Gordon Rankin of Wavelength Audio continues to be innovative and a much sought-after designer. This year’s Wavelength room at RMAF was sublime. There were two big news items but I want to talk to one device in particular that is still in development but it is one that I believe can have a big impact on the current world of computer audio. This is Gordon’s latest device, the “Spacelator.”
To set the context properly, think of a typical modern home today. You have all sorts of noisy devices from computers to NAS drives to TV to wifi on the network. On top of this, your power itself has high-frequency noise everywhere.
According to Gordon, there are basically two potential fixes: create a better ethernet hub or a better ethernet switch. Gordon made up some samples of a design for each but found they just did not do enough to isolate the noise. Gordon had actually designed the first 100MB ethernet while working on a project with Western Digital. At Western Digital, they had problems linking between four buildings on the campus. The solution for that was to build an ethernet repeater where the input and output (both sides) of ethernet were isolated. Gordon figured that would work well in the Spacelator. To do this, however, it has to be a powered device because you need two very low noise power supplies. Then you can reclock the ethernet signal and have two sonic advantages: lower noise and lower jitter. So the Spacelator will help “squash noise” on any ethernet card by acting as an active filter of sorts on the ethernet cable coming from a router. I am really looking forward to trying this on the PS Audio Network Bridge I have at home.
The second big new item was Gordon’s update of his Cosecant and Crimson DACs. Gordon has done a couple of improvements. He’s moved the chip from an ESS9018 to an ESS9038 which he feels is a vast improvement in sound quality and it also allows DOP automatically. Second, he has made some board changes to move the USB and DAC modules closer together for optimal design. Gordon has created a $3,500 Cosecant that weighs around 8 lbs and a $9,000 Crimson which weighs 35 lbs. The Crimson has direct-heated triodes which Gordon says noticeably improves staging and dynamics. Gordon is also using a new XMOS chip, the MU200, which is faster, lower in noise, and has better output.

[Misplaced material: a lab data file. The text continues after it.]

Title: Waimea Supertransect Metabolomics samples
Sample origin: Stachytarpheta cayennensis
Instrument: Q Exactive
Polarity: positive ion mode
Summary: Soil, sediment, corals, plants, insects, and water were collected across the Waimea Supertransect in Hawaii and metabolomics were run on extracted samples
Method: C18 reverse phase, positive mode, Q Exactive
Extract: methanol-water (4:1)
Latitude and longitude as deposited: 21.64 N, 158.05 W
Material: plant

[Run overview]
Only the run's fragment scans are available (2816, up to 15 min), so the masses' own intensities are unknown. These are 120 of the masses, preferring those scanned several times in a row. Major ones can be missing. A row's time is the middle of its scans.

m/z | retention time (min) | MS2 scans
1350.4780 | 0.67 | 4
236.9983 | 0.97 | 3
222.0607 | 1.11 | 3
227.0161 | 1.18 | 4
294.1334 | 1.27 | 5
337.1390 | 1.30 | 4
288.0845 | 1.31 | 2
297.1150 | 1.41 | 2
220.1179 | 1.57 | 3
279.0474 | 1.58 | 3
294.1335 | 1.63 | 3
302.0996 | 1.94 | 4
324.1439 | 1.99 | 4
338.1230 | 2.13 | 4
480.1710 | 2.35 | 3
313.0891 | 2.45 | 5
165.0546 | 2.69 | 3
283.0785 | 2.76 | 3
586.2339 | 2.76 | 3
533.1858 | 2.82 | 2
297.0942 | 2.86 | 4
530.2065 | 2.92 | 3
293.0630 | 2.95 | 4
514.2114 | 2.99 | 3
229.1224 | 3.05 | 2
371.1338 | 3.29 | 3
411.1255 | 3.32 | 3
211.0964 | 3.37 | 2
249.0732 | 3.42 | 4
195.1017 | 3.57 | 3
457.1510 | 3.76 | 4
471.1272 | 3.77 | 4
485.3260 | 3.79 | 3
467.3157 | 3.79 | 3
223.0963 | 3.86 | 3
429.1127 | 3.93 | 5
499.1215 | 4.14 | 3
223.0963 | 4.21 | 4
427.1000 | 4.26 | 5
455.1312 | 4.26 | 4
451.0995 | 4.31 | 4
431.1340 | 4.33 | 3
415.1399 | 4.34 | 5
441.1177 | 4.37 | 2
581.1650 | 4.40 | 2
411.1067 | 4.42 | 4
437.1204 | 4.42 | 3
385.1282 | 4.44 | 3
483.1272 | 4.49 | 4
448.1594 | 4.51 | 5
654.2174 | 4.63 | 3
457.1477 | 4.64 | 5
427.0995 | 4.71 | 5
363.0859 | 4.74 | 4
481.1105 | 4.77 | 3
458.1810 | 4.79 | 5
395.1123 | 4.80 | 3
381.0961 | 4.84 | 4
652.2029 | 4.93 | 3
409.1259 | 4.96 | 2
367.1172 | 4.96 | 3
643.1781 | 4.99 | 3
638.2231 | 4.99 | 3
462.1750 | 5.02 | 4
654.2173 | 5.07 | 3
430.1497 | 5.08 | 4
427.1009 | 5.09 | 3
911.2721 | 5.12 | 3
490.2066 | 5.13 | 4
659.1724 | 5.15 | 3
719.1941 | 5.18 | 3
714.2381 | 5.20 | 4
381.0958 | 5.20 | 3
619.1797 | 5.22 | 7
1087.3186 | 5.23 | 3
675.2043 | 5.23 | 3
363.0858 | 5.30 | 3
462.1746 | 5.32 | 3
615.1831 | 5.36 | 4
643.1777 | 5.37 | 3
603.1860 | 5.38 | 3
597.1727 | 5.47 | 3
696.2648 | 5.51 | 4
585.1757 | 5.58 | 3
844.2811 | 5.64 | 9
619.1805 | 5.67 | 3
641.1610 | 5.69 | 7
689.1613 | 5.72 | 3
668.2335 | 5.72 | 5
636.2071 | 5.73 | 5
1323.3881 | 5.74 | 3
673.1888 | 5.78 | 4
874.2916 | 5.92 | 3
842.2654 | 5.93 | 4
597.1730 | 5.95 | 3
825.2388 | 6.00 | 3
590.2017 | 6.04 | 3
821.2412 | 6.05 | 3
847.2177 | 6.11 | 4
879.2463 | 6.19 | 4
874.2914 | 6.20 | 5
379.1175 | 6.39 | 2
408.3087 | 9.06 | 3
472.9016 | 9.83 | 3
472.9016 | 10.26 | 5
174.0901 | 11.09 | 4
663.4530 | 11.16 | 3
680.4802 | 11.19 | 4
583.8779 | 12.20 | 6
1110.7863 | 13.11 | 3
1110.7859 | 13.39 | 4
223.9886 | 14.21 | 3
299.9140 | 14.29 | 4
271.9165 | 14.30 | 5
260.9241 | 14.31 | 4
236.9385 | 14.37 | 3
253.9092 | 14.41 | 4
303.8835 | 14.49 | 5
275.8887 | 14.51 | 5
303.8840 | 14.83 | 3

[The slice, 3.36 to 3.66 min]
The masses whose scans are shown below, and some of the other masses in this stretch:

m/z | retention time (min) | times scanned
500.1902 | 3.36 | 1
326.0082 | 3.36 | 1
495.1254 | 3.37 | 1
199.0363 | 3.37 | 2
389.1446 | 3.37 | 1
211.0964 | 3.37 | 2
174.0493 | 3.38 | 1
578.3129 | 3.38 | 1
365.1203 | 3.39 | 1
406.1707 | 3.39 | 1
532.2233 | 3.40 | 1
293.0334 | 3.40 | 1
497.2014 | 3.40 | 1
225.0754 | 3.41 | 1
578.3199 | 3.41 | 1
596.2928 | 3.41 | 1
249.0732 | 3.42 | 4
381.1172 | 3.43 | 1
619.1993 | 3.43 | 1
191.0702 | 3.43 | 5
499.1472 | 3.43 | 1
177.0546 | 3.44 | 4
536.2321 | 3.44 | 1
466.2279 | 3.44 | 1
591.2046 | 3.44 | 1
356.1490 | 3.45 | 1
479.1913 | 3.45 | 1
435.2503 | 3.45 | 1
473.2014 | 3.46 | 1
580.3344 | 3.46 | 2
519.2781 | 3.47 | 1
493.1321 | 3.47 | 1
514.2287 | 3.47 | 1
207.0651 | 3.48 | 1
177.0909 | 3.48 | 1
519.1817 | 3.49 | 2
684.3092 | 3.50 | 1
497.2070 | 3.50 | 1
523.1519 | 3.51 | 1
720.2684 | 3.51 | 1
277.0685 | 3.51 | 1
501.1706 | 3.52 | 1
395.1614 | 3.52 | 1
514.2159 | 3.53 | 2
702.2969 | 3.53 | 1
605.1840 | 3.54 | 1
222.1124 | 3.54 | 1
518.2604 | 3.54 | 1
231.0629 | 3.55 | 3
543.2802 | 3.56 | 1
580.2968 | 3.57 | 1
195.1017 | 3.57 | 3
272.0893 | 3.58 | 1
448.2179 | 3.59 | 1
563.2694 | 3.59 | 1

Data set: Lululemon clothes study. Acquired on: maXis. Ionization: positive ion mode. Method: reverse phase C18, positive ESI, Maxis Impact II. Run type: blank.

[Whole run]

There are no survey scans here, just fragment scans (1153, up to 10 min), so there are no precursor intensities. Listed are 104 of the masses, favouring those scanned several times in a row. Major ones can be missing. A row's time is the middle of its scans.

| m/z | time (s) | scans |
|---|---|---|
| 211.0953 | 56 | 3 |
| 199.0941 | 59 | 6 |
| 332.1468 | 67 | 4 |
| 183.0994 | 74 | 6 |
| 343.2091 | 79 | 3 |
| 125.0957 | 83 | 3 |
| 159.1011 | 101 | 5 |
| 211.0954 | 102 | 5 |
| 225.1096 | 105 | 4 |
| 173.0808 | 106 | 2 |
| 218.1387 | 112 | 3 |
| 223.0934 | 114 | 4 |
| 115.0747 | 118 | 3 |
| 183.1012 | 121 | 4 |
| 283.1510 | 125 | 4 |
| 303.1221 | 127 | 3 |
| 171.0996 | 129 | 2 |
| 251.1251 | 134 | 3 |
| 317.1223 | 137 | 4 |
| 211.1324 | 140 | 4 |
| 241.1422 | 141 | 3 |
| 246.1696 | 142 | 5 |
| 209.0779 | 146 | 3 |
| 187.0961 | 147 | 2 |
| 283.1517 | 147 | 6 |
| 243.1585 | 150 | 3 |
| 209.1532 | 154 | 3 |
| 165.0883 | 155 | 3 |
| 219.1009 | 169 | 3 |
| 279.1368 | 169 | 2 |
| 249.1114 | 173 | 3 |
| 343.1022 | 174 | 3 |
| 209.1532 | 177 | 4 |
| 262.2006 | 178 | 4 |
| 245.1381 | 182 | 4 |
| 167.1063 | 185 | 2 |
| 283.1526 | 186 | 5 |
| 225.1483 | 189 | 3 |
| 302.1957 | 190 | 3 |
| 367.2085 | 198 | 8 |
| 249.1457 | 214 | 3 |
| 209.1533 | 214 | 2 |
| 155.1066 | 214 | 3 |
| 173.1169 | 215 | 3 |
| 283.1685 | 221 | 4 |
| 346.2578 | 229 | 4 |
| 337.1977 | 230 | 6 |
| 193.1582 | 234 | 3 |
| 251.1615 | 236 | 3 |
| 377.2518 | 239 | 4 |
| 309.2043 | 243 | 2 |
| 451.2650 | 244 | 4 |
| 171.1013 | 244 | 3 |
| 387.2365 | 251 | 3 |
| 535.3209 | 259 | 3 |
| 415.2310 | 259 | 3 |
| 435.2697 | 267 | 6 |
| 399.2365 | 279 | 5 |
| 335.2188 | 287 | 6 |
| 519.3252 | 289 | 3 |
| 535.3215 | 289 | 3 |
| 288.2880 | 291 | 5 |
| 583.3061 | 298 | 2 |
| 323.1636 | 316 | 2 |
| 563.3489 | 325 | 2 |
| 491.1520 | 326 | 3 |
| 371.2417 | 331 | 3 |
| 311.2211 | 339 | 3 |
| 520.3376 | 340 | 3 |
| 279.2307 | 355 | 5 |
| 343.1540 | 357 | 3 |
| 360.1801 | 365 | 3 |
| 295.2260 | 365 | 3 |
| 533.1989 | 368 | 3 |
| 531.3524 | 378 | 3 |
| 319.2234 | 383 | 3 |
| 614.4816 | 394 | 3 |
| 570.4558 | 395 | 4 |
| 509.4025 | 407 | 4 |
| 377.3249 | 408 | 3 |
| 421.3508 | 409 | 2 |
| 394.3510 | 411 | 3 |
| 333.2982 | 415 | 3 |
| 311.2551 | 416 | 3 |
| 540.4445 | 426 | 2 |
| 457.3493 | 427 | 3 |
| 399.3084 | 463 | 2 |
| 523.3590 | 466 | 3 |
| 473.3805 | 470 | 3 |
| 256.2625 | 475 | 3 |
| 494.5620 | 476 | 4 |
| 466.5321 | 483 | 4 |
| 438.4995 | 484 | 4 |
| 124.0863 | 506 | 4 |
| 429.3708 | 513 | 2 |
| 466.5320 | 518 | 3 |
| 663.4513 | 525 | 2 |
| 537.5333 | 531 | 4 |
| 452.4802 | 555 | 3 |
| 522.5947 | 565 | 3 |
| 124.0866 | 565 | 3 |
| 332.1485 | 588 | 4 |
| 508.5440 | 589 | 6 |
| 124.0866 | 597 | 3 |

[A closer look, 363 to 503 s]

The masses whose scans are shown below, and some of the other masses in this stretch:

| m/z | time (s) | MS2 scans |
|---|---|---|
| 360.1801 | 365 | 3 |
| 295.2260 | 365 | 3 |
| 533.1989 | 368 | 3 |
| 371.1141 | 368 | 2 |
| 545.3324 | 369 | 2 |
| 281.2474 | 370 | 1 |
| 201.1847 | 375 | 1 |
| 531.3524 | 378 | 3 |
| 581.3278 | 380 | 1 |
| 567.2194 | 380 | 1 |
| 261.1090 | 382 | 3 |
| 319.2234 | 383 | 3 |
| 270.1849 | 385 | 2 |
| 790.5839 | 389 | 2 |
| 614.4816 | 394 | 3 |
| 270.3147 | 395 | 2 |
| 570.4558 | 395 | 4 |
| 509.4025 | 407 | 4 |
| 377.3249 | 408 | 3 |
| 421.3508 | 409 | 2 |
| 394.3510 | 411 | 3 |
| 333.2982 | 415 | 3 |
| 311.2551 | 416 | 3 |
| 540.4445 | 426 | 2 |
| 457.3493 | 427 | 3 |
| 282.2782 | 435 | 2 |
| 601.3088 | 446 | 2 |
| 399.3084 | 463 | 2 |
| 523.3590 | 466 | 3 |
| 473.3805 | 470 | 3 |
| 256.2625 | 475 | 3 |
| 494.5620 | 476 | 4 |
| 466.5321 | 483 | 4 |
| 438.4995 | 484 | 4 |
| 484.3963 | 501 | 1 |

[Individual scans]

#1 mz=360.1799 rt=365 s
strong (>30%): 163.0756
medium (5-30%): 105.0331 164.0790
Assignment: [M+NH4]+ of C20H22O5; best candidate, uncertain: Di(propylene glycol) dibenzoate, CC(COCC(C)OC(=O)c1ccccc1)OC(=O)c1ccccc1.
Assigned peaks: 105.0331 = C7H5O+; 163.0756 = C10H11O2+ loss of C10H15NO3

These digital sources were heard with the plasma tweeter speakers sounded just wonderful, a true show highlight. Gordon added a third subwoofer this year which he felt fleshed out the sound very well. Very musical from top to bottom and very good sound-staging. Wavelength Audio yet again, for me some five or so years in a row, had a great sounding room.
The system as heard:
- Computer Audio Setup: MacBook Pro Retina 15 16G/480GSSD Thunderbolt to a 4T Drobo SSD 4T RAID array library and Qnap 4T SSD NAS
- USB DACS: Crimson 71A ($9000 msrp) or Cosecant HS3x Quotient FPGA DoP/PCM DAC module ($3500 msrp) connected using the Curious USB cable and the AudioQuest Diamond.
- Preamplifier: AudioQuest Sky analog cables from the Crimson output to the Sine v6 directly heated triode line preamplifier, fully tube regulated. Showing with all silver transformers ($7500 copper, silver as shown $15,000 msrp).
- Amplifiers: From the output of the Sine we use the AudioQuest Sky interconnects to the new limited edition all silver Napoleon Ag Silver $35,000 pair (or the new Duet v5 stereo 300B amplifier $5000 standard, deluxe wood front with inlay as show $5500). These are connected via the AudioQuest K2 speaker cables.
- Speakers: The Vaughn Loudspeakers Plasma Signature use the historic Dukane Plasma tweeters with a Fostex Dipole midrange and powered subwoofers rolling in under 60Hz. $20,000 pair.
- Extra subwoofer $3000. MJ Acoustic Kensington dual 10” Subwoofer with IOS Bluetooth remote with presets $3995.
- Power by AudioQuest Niagara 7000 and Niagara 1000.
New Wavelenth Audio products that were introduced at the show: